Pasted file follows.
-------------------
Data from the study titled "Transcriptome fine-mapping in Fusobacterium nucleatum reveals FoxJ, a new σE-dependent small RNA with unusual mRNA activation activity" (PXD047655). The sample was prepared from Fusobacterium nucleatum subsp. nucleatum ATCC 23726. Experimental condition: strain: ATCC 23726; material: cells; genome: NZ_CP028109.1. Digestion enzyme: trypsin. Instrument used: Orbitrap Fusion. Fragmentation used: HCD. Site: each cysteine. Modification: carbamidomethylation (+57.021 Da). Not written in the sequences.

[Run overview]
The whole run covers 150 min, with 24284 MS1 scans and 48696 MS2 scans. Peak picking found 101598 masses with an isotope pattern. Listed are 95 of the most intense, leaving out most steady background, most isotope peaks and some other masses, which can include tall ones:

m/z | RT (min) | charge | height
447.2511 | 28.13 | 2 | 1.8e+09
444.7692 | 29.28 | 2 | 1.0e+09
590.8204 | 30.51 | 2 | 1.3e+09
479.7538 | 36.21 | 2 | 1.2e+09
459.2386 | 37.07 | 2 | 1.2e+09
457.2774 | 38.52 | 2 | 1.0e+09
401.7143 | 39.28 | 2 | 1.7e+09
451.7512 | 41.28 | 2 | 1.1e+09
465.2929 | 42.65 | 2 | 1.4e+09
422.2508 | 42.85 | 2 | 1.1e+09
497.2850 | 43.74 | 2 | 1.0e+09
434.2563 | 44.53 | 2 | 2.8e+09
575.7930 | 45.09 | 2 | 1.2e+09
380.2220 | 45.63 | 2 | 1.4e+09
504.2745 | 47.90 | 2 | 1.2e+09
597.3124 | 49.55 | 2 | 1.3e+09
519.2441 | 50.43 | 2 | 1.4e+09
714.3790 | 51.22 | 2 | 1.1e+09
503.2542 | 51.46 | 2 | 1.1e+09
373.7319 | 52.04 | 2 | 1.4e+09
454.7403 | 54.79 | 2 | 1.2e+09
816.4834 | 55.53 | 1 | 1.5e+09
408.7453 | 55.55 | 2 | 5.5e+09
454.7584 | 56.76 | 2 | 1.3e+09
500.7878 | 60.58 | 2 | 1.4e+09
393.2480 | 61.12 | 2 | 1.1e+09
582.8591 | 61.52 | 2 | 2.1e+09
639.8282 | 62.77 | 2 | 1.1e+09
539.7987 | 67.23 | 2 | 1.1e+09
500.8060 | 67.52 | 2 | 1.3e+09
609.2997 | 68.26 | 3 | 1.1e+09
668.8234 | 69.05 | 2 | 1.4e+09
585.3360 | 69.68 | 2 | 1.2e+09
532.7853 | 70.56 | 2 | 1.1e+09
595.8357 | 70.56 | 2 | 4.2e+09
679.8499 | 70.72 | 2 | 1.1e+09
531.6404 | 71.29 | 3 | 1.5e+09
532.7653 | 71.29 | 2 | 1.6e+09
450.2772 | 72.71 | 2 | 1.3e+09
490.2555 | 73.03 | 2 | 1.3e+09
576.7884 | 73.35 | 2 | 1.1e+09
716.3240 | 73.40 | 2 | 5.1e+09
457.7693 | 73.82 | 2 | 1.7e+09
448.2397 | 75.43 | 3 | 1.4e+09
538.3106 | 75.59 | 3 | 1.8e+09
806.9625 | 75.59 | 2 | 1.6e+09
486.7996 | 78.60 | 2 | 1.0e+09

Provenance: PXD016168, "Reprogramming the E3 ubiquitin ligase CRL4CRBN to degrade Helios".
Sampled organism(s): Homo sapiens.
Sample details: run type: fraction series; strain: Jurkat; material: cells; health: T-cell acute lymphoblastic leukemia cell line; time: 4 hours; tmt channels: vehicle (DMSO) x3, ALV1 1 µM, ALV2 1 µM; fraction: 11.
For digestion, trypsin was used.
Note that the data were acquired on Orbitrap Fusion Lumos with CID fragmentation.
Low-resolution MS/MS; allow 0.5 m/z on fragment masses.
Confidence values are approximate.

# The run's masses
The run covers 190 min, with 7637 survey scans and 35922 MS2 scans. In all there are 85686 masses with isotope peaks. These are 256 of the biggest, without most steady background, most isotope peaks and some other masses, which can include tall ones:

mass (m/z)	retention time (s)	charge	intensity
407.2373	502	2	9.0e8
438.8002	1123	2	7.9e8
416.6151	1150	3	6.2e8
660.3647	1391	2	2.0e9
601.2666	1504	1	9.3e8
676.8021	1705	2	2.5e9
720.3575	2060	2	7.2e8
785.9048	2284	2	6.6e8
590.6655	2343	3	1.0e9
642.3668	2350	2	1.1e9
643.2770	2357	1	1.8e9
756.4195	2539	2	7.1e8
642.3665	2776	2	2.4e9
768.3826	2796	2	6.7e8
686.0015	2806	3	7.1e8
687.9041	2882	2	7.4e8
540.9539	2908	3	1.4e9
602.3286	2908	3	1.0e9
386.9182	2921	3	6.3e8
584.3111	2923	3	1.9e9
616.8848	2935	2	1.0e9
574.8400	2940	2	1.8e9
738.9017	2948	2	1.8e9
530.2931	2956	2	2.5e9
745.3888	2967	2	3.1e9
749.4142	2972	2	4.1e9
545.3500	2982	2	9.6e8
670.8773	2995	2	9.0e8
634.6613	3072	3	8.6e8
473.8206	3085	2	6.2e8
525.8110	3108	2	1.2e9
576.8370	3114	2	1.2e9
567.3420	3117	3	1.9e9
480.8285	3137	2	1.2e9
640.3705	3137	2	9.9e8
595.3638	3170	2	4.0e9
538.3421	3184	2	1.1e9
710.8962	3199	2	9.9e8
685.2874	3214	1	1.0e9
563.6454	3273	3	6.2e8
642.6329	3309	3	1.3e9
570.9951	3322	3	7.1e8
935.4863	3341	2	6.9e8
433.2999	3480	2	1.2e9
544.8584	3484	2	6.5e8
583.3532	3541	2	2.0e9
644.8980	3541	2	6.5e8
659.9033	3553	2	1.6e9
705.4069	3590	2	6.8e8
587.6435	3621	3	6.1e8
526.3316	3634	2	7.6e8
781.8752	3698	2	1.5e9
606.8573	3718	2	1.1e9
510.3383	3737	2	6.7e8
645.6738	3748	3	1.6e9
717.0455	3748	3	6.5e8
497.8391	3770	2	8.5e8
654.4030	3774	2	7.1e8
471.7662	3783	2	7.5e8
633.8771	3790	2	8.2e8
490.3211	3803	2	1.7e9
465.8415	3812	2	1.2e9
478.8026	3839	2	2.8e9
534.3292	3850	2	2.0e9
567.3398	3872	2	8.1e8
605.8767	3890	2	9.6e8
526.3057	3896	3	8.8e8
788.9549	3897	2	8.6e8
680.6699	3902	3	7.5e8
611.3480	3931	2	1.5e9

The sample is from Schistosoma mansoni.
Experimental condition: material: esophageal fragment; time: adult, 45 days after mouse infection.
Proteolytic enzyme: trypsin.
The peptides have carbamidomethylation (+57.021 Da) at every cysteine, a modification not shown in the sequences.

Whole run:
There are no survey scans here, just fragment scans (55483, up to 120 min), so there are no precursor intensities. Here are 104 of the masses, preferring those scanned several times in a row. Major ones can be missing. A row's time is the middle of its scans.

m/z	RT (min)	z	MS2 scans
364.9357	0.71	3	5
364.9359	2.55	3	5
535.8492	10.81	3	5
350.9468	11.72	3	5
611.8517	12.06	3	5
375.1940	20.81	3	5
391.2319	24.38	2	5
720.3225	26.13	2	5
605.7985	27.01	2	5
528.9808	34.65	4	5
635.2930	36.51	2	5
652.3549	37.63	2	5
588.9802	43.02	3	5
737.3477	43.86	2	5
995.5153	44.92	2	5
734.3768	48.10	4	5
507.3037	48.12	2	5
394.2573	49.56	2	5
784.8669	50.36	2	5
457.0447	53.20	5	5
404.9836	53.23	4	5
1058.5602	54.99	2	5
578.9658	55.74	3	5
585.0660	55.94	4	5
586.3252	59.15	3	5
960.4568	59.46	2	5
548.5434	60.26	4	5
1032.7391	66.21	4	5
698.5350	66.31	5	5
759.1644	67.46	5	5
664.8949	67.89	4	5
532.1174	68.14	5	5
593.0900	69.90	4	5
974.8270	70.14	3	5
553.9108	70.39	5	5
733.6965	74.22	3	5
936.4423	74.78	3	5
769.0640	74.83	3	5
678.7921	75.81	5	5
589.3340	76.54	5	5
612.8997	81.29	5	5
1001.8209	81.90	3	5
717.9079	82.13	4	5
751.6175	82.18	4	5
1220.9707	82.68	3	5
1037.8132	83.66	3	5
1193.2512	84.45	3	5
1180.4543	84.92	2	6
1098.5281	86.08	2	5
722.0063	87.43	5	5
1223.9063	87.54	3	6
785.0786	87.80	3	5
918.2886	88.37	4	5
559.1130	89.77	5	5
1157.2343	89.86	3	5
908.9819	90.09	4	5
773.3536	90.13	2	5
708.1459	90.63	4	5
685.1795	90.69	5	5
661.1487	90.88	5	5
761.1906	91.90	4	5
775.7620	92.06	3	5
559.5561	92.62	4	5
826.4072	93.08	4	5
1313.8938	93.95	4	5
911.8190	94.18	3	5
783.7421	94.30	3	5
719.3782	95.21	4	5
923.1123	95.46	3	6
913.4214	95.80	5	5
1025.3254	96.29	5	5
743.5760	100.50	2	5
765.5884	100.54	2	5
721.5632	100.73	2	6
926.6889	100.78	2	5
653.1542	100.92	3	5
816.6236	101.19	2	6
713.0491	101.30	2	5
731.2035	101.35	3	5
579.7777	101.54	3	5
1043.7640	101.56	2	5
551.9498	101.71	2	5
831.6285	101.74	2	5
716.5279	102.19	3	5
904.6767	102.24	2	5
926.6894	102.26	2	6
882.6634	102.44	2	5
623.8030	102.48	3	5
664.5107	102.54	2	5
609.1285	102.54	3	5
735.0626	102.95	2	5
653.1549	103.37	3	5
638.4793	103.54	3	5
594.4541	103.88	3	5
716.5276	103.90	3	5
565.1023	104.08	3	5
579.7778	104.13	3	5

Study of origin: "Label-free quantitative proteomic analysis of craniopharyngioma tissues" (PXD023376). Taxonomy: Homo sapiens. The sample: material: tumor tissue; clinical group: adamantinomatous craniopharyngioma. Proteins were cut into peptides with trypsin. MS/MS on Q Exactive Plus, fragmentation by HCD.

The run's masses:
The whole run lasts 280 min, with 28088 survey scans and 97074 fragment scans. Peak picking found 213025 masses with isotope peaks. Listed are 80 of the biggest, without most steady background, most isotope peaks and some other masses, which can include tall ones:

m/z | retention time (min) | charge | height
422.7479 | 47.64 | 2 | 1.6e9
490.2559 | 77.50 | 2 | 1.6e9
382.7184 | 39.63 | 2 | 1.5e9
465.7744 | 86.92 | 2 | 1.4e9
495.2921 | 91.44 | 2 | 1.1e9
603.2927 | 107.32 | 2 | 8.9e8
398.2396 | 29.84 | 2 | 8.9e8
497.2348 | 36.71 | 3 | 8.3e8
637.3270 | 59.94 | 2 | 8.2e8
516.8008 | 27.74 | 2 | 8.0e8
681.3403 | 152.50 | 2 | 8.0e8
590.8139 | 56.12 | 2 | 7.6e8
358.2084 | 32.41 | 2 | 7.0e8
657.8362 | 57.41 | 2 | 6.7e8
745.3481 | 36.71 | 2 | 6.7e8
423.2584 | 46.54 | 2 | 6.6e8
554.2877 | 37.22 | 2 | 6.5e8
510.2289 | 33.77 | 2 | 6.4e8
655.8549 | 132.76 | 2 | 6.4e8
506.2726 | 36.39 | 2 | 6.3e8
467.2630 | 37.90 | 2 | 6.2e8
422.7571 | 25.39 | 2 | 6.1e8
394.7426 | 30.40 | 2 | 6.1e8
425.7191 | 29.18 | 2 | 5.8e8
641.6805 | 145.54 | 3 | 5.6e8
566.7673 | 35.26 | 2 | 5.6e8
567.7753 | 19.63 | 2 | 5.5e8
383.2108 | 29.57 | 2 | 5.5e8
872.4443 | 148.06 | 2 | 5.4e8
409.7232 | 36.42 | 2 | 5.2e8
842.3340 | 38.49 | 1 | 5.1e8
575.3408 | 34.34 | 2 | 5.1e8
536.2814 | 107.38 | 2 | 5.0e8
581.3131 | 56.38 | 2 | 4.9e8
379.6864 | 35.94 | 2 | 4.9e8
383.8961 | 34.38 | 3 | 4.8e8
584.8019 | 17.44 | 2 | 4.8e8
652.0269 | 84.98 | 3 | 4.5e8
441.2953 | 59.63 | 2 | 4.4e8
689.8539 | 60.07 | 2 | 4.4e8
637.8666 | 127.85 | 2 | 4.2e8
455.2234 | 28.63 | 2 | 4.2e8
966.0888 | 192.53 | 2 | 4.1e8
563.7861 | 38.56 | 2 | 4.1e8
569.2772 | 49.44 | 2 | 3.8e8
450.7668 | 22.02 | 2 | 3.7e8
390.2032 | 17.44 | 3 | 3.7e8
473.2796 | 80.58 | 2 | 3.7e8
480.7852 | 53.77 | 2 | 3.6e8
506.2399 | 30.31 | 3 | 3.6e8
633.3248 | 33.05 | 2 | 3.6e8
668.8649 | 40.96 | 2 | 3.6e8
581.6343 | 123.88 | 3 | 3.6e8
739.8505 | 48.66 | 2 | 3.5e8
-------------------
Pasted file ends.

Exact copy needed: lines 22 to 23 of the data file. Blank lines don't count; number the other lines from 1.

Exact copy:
714.3790 | 51.22 | 2 | 1.1e+09
503.2542 | 51.46 | 2 | 1.1e+09